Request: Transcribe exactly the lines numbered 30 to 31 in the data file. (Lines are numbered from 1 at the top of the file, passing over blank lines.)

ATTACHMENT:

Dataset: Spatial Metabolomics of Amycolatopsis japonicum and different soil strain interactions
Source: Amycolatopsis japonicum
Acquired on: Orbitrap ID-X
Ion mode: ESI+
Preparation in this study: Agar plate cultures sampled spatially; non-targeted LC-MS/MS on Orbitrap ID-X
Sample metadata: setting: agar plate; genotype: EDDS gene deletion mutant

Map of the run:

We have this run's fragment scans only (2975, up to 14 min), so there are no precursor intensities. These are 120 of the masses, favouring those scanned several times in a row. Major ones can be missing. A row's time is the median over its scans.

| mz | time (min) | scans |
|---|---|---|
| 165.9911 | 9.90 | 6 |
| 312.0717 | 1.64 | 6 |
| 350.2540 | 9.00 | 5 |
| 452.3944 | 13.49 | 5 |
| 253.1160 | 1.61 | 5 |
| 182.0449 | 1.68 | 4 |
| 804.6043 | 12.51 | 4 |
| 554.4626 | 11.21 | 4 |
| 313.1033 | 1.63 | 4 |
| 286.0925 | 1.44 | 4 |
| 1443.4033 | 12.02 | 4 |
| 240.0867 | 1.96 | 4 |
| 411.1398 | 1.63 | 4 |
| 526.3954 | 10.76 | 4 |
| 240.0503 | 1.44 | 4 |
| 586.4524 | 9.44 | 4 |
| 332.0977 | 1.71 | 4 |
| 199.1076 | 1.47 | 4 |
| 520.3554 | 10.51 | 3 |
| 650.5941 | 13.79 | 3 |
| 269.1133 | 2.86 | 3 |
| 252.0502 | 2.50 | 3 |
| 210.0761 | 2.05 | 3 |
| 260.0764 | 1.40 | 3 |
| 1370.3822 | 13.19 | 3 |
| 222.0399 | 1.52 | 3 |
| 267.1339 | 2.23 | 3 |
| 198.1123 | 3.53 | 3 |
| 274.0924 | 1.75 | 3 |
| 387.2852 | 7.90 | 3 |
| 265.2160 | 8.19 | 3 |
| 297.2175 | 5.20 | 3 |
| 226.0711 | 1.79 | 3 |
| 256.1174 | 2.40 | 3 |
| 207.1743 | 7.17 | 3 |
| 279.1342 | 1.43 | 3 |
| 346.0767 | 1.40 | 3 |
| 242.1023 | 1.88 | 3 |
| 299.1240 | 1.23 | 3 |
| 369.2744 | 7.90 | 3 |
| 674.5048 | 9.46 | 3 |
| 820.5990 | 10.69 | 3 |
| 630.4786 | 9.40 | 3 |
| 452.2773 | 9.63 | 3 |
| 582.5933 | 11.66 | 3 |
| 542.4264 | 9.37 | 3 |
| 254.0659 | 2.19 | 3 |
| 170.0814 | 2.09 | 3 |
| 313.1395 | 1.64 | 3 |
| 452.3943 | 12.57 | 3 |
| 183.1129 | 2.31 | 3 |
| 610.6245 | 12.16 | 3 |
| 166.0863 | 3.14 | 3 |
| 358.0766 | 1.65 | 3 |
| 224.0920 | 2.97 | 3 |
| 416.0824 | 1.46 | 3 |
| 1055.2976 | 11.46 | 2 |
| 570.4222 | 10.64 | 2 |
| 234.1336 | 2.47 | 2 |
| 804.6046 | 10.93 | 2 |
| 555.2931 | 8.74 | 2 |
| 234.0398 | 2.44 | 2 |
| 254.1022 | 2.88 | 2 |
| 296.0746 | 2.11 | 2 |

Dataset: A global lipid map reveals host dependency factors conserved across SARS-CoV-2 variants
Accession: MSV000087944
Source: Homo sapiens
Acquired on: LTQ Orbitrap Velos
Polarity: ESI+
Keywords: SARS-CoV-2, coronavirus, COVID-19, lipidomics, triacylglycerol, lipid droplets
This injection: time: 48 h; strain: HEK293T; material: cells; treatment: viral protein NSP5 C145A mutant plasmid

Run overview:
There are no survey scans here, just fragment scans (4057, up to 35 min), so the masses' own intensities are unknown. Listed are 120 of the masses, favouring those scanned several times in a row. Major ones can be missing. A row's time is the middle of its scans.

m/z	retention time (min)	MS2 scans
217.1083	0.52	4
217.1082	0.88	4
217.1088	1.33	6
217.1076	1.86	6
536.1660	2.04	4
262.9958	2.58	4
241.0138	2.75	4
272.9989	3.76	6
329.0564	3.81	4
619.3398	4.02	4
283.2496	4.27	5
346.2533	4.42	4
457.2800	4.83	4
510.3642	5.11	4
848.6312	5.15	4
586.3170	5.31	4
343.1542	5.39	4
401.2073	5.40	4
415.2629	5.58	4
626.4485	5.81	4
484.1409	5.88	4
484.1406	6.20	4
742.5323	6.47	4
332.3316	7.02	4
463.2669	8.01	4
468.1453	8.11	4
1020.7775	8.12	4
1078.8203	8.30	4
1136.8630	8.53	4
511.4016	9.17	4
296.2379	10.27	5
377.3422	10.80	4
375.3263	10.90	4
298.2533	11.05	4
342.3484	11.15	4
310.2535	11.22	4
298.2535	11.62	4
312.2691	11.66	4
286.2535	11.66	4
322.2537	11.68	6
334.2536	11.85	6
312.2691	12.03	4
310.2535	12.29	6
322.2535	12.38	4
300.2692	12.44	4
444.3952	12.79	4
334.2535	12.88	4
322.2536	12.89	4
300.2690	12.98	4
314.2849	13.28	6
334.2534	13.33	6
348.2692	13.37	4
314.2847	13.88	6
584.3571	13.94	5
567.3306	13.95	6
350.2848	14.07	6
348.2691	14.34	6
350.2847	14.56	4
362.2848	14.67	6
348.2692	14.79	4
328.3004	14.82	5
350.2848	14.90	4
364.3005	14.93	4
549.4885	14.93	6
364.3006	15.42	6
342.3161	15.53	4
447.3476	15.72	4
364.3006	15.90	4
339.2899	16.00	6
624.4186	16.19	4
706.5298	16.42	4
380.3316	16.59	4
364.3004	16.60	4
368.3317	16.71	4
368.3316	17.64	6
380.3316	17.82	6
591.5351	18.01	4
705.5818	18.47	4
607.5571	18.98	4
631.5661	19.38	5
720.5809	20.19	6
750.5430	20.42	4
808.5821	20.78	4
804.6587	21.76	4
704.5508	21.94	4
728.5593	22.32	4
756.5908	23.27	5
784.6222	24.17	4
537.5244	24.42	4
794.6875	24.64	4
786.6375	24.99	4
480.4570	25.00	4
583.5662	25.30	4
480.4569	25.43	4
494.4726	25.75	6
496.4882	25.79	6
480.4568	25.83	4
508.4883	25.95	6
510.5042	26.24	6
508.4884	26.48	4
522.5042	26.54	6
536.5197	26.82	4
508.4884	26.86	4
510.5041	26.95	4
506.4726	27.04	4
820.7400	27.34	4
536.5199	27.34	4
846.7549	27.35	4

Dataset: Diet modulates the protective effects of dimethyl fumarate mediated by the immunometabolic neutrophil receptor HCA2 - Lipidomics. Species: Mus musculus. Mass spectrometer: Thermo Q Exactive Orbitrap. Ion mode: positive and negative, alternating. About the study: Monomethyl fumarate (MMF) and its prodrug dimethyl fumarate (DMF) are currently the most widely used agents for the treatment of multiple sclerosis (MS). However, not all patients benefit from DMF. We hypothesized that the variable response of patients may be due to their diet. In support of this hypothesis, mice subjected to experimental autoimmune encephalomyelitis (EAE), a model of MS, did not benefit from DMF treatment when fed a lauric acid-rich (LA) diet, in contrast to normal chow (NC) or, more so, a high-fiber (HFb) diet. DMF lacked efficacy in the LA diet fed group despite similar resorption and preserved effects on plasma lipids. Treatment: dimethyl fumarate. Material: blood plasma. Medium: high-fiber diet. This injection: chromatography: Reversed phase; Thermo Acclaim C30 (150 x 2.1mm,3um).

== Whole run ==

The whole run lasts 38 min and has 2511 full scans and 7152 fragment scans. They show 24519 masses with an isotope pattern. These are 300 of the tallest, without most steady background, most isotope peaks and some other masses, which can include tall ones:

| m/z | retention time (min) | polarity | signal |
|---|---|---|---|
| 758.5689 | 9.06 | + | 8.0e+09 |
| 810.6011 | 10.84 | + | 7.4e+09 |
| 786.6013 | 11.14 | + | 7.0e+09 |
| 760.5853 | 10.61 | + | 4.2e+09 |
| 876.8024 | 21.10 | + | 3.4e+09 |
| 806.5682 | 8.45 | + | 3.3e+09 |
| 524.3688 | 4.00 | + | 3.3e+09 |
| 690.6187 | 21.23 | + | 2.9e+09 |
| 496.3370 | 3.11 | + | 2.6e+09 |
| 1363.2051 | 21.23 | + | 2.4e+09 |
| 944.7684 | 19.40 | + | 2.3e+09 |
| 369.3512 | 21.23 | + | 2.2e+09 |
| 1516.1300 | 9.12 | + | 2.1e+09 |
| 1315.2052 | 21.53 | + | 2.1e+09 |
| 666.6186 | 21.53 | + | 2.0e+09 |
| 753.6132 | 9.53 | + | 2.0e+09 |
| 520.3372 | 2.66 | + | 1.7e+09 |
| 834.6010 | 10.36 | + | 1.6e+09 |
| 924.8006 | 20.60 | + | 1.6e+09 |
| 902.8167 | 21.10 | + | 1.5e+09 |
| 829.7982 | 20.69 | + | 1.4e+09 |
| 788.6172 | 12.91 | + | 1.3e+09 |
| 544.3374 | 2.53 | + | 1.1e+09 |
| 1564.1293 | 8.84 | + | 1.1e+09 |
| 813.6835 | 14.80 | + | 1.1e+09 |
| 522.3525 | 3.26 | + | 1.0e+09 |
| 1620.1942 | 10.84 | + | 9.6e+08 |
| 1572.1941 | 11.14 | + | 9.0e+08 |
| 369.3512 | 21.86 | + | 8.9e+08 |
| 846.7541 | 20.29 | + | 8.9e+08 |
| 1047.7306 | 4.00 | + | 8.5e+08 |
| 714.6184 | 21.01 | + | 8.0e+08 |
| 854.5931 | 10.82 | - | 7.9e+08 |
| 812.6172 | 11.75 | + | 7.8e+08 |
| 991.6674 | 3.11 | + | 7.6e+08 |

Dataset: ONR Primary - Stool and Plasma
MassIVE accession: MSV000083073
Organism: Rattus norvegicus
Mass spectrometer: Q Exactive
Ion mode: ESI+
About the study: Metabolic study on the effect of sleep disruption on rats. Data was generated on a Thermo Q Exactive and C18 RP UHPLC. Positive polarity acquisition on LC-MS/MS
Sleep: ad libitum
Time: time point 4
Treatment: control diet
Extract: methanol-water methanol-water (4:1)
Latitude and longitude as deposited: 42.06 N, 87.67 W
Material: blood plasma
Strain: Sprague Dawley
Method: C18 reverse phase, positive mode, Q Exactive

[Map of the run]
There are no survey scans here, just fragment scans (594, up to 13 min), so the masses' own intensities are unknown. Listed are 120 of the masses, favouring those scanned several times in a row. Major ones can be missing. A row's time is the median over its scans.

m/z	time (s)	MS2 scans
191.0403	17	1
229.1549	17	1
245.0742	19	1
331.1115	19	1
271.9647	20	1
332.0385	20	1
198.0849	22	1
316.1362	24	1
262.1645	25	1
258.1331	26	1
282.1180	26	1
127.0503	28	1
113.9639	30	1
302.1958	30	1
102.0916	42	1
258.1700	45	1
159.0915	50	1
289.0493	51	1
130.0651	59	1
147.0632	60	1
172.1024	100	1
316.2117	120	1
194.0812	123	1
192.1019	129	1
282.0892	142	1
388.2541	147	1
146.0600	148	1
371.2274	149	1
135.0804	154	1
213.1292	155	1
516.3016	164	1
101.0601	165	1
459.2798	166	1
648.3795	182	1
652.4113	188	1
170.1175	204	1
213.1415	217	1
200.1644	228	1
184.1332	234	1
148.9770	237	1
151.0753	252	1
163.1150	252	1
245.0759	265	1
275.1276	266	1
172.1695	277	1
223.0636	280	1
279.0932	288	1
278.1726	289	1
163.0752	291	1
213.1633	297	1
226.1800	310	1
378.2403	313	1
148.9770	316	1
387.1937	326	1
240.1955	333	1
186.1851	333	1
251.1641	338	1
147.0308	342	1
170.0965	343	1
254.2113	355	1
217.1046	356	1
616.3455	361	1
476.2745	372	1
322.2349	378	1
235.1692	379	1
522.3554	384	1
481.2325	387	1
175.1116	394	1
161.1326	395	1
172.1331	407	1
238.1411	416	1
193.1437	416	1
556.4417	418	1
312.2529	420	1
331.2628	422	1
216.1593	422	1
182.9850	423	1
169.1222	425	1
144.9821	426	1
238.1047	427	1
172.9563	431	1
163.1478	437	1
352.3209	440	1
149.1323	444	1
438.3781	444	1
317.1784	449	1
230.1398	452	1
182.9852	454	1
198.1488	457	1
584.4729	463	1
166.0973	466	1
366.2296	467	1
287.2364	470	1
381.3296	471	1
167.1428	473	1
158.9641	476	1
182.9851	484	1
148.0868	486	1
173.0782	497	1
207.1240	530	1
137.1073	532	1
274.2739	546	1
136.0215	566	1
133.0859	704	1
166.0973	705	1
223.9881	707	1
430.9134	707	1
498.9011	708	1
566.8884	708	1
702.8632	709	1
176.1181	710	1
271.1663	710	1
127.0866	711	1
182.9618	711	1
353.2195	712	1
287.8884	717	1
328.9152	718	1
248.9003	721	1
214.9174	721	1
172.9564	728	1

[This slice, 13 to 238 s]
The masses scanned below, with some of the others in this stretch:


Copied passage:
| 650.5941 | 13.79 | 3 |
| 269.1133 | 2.86 | 3 |